The SAFE Network is an open source software project that is designing an alternative Internet incorporating Privacy, Security and Freedom at its core.
There are many components to the Network. At the lowest level of abstraction lies Crust, a communication layer that allows any two computers to connect to each other through home routers with end-to-end encryption. At a much higher level, the Authenticator is an application that allows a user to connect to a decentralised, permissionless network without the user’s password and private key ever leaving their own machine. Between these two levels of abstraction lie many more components that make up the full design of the Network.
We’ve been building each of these layers (see our Github page for a complete list) and each component is now approaching varying degrees of completion. Integrated together for the first time over a year ago, they created a working network in the Authenticator release (a.k.a Alpha 2) of the SAFE Network.
Looking at it from the backend, the Network has two key functionalities:
- the user can store data on it publicly or privately;
- the user can retrieve any public data on the Network or any private data that they own.
To use these features, front end (user) software - for example, the SAFE Web Browser - communicates with the SAFE Network via a set of API’s (Application Programming Interfaces).
At the heart of the Network lies the Routing layer. Seen from that layer, the Network starts as an unstructured set of computers that are connected to each other using Crust. Each computer then uses the Routing code to decide how to connect to other computers, what information to share with them and in what circumstances. The Network then emerges from a set of computers running the Routing software and fulfils those two key functionalities above.
The Alpha 2 Network is called alpha software (as opposed to a stable release) because a crucial element of the design is still outstanding: permissionless operation. For that reason, the current implementation of the Network runs on a set of trusted computers operated by MaidSafe, the company driving the effort of building the SAFE Network.
This is a staging post on the road to full release. By design, the SAFE Network is a decentralised network that runs on the storage and bandwidth of its users. Users provide resources to the Network by running a vault, which is a piece of software that lets your computer connect to others and follow the protocols that make up the Network.
The conceptual reason for taking this decentralised approach is simple: no entity can then gather users’ data without their consent. That is in stark contrast with the clearnet (the existing Internet) where most user data is centralised in data centres that are controlled by a handful of large corporations.
Because any user can run a vault anonymously, we can’t expect honest behaviour from every participant. In fact, it is a certainty that a proportion of the users of any successful network will be malicious actors trying to break some of the invariants of the network for personal gain.
This simple fact implies a technical challenge that must be solved: how do you trust a network if you can’t trust any individual participant?
One key way to have trust emerge from a number of untrusted computers is by using an ordering consensus protocol.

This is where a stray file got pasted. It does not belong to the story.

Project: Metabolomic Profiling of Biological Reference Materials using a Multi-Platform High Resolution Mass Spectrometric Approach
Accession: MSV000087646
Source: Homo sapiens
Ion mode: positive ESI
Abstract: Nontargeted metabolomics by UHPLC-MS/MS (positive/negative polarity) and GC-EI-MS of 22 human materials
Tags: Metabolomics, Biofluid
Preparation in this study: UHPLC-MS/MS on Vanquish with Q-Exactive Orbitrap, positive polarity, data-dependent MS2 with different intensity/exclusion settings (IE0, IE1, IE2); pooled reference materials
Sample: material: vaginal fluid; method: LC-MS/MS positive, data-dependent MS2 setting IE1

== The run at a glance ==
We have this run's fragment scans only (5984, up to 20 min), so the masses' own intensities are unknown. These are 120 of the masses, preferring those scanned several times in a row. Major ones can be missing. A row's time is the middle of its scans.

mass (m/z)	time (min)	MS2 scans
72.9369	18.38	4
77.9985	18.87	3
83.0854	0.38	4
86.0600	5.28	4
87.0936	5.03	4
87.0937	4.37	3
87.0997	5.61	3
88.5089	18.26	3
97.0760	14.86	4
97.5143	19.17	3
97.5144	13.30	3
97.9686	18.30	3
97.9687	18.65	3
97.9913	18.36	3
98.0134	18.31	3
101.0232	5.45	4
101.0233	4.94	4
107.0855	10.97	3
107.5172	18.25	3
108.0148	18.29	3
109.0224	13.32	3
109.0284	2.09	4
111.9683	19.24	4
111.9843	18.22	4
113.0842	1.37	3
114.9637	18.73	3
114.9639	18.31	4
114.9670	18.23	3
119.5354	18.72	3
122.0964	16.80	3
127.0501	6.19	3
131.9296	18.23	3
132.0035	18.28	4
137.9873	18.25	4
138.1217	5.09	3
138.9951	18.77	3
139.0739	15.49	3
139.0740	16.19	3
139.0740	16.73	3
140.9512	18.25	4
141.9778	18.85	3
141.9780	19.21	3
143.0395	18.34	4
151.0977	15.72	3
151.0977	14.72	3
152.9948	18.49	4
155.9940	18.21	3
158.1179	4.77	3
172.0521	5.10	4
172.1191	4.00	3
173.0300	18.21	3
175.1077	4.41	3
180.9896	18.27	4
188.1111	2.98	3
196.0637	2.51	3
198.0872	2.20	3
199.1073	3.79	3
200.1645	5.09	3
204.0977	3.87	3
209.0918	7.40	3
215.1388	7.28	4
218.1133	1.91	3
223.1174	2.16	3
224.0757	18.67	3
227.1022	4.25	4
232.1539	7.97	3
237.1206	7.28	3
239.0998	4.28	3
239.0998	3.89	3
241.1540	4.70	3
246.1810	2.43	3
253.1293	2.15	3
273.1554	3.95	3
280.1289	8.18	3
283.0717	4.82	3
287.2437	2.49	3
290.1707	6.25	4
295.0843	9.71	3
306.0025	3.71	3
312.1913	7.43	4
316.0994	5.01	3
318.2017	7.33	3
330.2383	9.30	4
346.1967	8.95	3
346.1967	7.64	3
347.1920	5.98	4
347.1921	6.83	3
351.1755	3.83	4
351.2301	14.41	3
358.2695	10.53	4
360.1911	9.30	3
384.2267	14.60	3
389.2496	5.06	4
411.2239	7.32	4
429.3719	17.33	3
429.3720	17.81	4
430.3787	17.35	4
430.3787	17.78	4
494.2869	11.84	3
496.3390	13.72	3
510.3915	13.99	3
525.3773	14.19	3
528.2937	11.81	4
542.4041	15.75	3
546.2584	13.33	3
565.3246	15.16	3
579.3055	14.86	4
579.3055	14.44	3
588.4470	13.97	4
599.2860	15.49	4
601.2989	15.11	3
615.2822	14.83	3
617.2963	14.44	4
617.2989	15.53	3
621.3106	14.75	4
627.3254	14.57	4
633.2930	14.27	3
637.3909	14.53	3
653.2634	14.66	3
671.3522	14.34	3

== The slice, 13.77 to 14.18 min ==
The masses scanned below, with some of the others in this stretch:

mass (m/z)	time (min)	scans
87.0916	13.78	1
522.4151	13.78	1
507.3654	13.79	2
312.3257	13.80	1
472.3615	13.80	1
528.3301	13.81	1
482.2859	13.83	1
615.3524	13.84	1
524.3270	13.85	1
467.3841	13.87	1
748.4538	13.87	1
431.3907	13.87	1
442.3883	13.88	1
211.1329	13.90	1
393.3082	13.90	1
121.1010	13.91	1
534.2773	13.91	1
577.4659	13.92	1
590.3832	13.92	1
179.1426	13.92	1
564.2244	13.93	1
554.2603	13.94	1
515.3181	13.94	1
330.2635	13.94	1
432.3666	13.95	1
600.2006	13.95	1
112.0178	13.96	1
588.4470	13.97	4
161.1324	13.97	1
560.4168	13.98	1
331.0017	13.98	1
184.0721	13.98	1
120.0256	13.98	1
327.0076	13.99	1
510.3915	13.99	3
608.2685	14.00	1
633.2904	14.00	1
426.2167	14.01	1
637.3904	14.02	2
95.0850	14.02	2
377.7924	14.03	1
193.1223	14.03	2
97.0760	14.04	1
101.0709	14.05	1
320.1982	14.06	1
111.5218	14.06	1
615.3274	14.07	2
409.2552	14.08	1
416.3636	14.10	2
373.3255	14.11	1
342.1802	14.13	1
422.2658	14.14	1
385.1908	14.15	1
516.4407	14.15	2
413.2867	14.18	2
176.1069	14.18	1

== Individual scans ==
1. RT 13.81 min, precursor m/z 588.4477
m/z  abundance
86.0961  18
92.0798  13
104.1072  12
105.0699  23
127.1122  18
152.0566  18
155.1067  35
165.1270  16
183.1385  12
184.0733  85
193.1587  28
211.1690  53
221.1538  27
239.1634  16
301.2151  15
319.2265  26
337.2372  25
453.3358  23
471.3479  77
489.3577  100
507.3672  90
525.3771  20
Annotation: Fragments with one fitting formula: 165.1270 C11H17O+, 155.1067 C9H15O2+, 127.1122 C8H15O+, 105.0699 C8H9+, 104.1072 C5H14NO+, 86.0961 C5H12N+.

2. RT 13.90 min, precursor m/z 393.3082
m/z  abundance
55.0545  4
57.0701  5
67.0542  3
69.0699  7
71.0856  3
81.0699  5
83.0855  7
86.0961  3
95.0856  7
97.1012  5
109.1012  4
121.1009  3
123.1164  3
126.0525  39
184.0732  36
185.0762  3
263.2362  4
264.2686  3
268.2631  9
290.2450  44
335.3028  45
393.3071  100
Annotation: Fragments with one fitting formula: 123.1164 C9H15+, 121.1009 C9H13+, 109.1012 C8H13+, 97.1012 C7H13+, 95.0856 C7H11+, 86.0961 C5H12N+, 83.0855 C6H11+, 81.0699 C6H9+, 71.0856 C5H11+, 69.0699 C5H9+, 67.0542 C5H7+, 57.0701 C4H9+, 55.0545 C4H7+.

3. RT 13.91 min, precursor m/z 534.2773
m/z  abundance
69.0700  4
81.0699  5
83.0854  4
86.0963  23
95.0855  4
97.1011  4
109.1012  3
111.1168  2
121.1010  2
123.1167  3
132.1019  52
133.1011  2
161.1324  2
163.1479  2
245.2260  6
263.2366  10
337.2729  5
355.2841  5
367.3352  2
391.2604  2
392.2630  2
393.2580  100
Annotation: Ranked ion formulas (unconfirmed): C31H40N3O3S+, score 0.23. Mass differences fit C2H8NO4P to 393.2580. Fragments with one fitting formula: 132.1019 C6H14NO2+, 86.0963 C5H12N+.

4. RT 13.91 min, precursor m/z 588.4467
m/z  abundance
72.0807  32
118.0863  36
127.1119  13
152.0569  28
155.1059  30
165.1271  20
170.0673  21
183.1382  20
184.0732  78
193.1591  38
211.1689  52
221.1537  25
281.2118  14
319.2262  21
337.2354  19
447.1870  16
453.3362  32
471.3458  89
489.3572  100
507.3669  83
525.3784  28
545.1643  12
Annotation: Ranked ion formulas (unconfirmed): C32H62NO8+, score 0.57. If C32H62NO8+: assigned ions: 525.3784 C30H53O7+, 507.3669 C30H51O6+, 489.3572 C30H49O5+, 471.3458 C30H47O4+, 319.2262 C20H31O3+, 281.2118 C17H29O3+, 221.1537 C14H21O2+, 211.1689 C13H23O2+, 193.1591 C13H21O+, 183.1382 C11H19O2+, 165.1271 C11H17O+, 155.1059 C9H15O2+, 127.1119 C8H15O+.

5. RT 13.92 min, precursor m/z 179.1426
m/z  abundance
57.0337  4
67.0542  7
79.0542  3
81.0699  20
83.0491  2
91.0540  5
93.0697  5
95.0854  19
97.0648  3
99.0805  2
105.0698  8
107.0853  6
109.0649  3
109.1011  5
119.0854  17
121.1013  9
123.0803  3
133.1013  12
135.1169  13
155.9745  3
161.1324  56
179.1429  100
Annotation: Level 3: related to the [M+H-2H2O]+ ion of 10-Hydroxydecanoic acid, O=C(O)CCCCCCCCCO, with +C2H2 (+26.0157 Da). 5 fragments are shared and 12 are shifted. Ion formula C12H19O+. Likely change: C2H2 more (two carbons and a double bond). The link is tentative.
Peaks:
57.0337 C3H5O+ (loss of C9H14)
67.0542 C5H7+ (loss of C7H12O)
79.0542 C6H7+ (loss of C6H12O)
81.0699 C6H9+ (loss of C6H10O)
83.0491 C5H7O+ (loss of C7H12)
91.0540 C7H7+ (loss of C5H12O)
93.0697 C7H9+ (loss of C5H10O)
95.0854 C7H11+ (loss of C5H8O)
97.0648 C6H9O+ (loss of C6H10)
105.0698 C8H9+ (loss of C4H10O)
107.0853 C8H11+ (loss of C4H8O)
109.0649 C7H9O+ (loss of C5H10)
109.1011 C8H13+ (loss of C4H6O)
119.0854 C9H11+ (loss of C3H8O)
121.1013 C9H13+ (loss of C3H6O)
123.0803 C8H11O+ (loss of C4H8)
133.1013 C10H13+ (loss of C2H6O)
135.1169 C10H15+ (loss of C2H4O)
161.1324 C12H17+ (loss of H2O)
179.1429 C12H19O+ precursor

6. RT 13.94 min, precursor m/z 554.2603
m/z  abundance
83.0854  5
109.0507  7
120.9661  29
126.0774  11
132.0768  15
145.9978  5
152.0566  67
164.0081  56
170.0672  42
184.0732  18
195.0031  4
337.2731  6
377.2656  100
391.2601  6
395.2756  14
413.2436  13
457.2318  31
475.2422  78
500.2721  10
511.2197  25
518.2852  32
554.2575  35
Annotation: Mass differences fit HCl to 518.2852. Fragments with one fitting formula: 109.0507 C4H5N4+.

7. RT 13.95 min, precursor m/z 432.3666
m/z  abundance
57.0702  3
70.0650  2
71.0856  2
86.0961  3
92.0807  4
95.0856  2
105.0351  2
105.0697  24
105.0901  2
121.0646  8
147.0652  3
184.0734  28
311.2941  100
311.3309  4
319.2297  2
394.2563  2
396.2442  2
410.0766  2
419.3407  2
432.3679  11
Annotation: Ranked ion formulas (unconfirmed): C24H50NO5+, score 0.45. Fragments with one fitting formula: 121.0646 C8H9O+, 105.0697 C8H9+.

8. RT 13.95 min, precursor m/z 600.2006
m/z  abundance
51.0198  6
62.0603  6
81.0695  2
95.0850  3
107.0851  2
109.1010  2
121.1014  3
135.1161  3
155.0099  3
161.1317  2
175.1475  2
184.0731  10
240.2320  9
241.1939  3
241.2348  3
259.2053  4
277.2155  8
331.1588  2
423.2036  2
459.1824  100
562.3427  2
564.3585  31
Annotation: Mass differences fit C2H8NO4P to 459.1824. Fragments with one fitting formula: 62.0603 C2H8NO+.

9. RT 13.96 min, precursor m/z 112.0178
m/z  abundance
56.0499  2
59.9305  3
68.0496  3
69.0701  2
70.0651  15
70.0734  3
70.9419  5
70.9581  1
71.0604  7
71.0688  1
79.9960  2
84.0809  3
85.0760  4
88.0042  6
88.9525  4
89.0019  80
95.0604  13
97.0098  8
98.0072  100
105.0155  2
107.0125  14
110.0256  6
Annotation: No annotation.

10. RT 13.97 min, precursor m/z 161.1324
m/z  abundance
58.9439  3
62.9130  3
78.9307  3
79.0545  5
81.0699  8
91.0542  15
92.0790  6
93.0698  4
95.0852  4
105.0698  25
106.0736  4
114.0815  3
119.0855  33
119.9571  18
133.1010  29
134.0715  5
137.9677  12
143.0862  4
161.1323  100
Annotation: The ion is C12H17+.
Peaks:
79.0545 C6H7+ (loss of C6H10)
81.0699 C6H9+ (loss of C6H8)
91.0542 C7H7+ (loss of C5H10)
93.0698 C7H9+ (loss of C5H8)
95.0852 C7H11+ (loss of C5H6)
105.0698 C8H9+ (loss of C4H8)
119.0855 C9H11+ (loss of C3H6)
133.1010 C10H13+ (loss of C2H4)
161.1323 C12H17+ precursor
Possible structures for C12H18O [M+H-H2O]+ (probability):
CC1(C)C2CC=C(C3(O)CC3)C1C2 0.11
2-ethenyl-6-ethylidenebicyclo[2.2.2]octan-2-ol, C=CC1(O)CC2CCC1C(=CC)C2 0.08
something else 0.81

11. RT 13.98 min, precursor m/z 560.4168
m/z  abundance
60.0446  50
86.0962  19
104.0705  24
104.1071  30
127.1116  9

Agreeing on the order in which events happened in a network is key. It means that all nodes can take consistent decisions about which actions should be taken and when.
Without the luxury of a set of trusted nodes or assumptions about the time it may take for messages to be communicated over the network, efficiently maintaining agreement between the nodes is a difficult mathematical problem. The name for this category of problem is ABFT, or Asynchronous Byzantine Fault Tolerance.
In May 2018, the routing team at Maidsafe released our solution to the ABFT problem: PARSEC (Protocol for Asynchronous Reliable, Secure and Efficient Consensus).
Since then, we have been hard at work writing the code that follows this set of mathematical rules. Not only has this covered the use cases in the White Paper, but we’ve also extended the code to cover further areas that are crucial in practice (like identifying and dealing with malicious nodes on the Network).
We are now reaching a point where we can integrate PARSEC with the rest of the Routing code, with only a small number of loose ends to tie up.
In early 2018, consensus was one of the biggest unanswered questions in the design of the SAFE Network. So now it is answered, the obvious question is: “what’s next?” and how long will it be until you get your hands on the next iteration of the SAFE Network?
The design of the Routing layer in the Network has grown organically since the inception of the idea for the SAFE Network twelve years ago. Many design elements were presented and discussed using our RFC (Request For Comments) process. Some were actually implemented and are already operational in Alpha 2.
But with SAFE-Fleming, the time is approaching for the implementation of all of the features needed for a fully-functional permissionless decentralised network.
We’re almost there. But before we jump straight into the implementation of the many design elements we’ve built over the years, we are using the time wisely in order to take a holistic look at the Network design as a whole. We’re ensuring that all components fit together nicely and handle the worst circumstances that they might face when the Network goes live.
This work is giving the team an opportunity to develop new insights on certain aspects of the Routing layer’s design. We thought we would write up a series of posts to share some of these key insights with the community at large. One of our goals in doing so is to spark many interesting conversations with the SAFE community and keep us focused consistently on evolving the strongest possible design together.